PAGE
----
We tend to deal with “negative” emotions in 2 different (or overlapping) ways.
- Bottling: We try and brush them aside, ignore them or “think happy thoughts/gratitude” our way out of them. And/Or
- Brooding: We ruminate or dwell on the emotions and get swept up in a downward spiral of “why am I feeling this way” thoughts.
Both situations lead to maladaptive coping mechanisms and a vicious cycle ensues.
These patterns can lead to elevated anxiety, depression and relationship dysfunction among other things.
Keys to “Emotional Agility”
- Realize there are no “good” or “bad” emotions. Emotions are real and signal something that is important to you.
- Emotions help construct our personal narratives and help us make sense of the world around us.
- Embrace the reality of “integration”: You CAN simultaneously hold grief and joy at the same time.
- Small changes work best. There is power in small realizations and meditations on our emotions. “Social snacking” – whereby we take note of small things that fill us with joy: A photograph, a book, a tree along your walk. Practice noticing these things.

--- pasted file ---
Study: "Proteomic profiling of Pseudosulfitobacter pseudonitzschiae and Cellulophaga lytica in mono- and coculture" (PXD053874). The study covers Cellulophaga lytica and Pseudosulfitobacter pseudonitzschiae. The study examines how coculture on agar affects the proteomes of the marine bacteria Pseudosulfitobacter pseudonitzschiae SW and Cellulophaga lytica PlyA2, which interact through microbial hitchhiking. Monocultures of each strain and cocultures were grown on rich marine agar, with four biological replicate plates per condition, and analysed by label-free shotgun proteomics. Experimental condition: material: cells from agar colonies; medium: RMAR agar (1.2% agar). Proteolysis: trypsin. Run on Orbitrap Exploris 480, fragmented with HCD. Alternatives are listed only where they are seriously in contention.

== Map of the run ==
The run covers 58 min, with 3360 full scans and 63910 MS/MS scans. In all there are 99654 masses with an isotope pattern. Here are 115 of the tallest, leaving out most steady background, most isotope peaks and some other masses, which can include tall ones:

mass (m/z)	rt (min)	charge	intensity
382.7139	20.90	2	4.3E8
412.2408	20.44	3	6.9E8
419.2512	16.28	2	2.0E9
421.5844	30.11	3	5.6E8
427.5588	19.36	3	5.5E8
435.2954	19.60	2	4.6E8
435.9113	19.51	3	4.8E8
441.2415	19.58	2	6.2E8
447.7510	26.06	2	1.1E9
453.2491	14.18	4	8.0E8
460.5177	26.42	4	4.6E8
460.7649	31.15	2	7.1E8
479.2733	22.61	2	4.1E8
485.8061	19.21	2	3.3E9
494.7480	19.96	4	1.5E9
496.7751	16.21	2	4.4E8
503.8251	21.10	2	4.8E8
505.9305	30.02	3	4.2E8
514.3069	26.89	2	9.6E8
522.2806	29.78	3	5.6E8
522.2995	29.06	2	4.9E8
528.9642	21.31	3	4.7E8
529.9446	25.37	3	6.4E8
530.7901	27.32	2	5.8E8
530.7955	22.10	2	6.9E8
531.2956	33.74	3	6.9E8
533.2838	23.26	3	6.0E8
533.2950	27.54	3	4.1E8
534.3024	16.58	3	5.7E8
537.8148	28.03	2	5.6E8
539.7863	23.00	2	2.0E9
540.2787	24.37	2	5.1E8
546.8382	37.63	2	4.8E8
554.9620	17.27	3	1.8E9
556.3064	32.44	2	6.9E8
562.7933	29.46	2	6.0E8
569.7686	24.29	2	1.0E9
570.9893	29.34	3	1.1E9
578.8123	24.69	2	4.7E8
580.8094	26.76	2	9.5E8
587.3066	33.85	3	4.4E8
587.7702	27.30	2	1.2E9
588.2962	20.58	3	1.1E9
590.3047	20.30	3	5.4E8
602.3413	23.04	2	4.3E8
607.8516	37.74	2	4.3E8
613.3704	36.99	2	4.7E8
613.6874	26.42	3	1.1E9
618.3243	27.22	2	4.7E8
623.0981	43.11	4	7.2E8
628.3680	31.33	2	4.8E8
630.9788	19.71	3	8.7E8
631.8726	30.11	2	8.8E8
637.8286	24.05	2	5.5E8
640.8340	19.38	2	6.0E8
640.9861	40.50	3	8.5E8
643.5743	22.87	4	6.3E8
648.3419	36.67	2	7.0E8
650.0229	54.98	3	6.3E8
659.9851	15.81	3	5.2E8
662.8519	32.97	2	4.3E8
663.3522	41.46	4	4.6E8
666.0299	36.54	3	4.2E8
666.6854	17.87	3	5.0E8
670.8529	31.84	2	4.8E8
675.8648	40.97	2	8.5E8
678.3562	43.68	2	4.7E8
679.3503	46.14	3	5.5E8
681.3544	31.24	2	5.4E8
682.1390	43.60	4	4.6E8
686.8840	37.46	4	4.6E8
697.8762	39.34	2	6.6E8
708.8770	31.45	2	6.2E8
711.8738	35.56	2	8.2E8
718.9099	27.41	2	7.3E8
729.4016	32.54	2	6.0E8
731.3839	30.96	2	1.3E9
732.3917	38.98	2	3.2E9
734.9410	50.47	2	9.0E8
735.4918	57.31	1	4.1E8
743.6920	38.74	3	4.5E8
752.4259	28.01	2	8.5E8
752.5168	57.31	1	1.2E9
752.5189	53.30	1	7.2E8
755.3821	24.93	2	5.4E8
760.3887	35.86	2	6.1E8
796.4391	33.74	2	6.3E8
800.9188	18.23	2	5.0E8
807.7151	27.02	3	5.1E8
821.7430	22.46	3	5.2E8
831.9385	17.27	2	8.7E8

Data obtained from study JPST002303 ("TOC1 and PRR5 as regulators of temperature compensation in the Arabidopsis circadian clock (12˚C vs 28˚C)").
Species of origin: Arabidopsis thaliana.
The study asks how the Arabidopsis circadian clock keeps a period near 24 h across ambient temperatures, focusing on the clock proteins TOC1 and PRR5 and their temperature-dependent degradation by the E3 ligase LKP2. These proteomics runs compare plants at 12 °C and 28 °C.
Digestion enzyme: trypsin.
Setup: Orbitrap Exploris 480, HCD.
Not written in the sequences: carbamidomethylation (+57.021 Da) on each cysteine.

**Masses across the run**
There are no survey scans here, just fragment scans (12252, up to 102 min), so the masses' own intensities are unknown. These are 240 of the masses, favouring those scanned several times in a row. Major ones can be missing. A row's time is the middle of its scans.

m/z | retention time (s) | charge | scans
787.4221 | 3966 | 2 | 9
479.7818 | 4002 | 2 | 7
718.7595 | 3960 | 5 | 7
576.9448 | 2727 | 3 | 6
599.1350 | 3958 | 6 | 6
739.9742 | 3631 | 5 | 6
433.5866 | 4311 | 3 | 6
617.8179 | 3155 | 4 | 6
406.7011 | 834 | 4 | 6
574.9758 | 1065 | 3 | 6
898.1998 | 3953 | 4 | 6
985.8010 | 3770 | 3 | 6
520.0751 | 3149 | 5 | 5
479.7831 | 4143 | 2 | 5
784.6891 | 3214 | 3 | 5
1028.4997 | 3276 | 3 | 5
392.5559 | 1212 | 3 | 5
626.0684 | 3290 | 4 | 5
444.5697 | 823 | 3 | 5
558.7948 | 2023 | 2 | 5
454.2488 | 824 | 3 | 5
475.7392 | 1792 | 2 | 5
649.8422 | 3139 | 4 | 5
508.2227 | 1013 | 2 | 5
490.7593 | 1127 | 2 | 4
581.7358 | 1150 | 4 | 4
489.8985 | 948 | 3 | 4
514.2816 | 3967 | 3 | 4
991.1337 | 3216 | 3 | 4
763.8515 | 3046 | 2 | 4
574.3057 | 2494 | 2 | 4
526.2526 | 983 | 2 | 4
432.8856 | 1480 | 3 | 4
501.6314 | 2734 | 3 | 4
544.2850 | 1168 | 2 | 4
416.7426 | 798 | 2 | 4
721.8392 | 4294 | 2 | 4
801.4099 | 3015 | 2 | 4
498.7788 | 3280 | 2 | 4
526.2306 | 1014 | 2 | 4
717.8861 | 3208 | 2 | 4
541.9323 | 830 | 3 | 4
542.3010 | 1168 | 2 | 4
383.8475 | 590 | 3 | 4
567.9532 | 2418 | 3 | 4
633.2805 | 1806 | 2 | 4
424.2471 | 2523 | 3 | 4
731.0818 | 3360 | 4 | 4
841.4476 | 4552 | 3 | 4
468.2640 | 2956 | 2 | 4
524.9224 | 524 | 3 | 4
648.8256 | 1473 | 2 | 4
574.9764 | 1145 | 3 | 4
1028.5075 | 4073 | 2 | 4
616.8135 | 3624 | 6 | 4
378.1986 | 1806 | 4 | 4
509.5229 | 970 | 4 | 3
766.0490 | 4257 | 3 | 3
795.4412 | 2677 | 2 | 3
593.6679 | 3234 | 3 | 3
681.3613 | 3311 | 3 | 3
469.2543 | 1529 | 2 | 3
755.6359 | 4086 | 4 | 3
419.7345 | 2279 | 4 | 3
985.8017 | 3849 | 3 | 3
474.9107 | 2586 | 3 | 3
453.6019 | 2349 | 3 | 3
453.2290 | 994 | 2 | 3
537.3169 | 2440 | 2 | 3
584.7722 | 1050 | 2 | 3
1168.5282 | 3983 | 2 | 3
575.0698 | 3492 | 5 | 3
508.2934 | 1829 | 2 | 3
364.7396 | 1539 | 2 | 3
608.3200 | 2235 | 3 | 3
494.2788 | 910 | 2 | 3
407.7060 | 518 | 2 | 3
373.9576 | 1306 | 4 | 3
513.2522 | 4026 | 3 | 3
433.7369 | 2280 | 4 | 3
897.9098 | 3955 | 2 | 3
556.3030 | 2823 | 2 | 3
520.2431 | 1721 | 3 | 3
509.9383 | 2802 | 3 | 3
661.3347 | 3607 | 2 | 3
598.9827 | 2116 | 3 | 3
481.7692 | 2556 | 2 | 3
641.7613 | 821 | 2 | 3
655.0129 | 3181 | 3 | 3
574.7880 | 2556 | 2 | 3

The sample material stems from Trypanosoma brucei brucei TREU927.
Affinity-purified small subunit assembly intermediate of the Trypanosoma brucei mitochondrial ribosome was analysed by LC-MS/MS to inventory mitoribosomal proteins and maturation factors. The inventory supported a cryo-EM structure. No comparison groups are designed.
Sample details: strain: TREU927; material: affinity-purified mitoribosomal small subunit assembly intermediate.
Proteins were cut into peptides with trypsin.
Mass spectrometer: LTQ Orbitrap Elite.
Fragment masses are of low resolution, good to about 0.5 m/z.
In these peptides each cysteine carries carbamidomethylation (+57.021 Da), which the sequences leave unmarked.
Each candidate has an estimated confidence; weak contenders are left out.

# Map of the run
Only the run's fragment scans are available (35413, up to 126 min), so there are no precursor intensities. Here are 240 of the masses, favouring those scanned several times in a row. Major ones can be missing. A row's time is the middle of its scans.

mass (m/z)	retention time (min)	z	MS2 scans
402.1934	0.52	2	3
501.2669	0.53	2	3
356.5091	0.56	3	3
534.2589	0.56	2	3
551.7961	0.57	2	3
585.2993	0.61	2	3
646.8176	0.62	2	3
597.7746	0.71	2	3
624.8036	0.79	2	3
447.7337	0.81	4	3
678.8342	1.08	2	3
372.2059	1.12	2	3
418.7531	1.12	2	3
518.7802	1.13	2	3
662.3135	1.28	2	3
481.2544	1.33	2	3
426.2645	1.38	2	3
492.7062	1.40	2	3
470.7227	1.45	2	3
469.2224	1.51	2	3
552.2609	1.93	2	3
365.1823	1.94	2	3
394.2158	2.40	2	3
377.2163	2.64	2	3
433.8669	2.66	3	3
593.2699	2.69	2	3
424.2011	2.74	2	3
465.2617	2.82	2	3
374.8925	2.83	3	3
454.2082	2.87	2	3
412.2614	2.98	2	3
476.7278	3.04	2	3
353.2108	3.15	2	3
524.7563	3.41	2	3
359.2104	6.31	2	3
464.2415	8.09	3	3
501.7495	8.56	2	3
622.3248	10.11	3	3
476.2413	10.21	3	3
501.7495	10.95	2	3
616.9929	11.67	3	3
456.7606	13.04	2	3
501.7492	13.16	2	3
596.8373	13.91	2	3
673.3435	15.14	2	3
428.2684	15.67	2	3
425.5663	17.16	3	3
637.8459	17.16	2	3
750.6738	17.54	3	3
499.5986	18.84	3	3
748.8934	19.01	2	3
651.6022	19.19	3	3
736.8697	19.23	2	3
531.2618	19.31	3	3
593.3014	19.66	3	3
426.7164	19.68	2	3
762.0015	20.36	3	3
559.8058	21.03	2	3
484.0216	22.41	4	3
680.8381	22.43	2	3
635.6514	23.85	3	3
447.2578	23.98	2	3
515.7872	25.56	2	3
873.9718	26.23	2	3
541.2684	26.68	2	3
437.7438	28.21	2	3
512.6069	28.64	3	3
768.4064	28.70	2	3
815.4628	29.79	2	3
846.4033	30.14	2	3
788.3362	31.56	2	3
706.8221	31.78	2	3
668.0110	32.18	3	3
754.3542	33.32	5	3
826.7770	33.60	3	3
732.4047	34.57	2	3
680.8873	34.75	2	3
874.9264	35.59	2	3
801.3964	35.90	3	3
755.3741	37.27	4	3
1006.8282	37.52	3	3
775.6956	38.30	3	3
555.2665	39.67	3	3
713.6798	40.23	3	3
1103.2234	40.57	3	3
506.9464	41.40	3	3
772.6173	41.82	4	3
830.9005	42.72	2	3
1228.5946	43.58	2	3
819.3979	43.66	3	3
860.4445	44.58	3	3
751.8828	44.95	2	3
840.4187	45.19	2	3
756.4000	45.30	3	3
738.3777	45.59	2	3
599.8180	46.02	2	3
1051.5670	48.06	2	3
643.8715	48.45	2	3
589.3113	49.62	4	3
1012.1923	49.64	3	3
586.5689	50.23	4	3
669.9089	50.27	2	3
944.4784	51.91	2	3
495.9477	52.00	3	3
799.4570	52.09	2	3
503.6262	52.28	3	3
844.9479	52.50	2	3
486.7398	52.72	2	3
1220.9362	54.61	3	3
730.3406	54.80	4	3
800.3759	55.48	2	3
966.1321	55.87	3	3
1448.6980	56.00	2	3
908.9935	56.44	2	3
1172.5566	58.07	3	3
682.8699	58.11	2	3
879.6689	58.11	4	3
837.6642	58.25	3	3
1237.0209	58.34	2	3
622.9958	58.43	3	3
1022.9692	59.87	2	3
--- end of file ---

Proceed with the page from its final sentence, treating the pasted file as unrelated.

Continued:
- Emotions are not an end product – they are fundamental to adaptation and personal growth that help us self-reflect.
- Emotions help us see the world as it is – rather than how we wish it to be.
- Use a better frame: You are not “sad” or “angry”, you are experiencing sad or angry emotions. Your emotions are not facts or directives.
- There is a space between stimulus and response where we have a choice – and within that space where the growth and transformation happens.
- Approach emotions with curiosity: “I am feeling very frustrated by this.. I wonder why that is?”
Thoughts On Emotional Eating
Now an article on emotions wouldn’t be complete without a section on emotional eating, would it?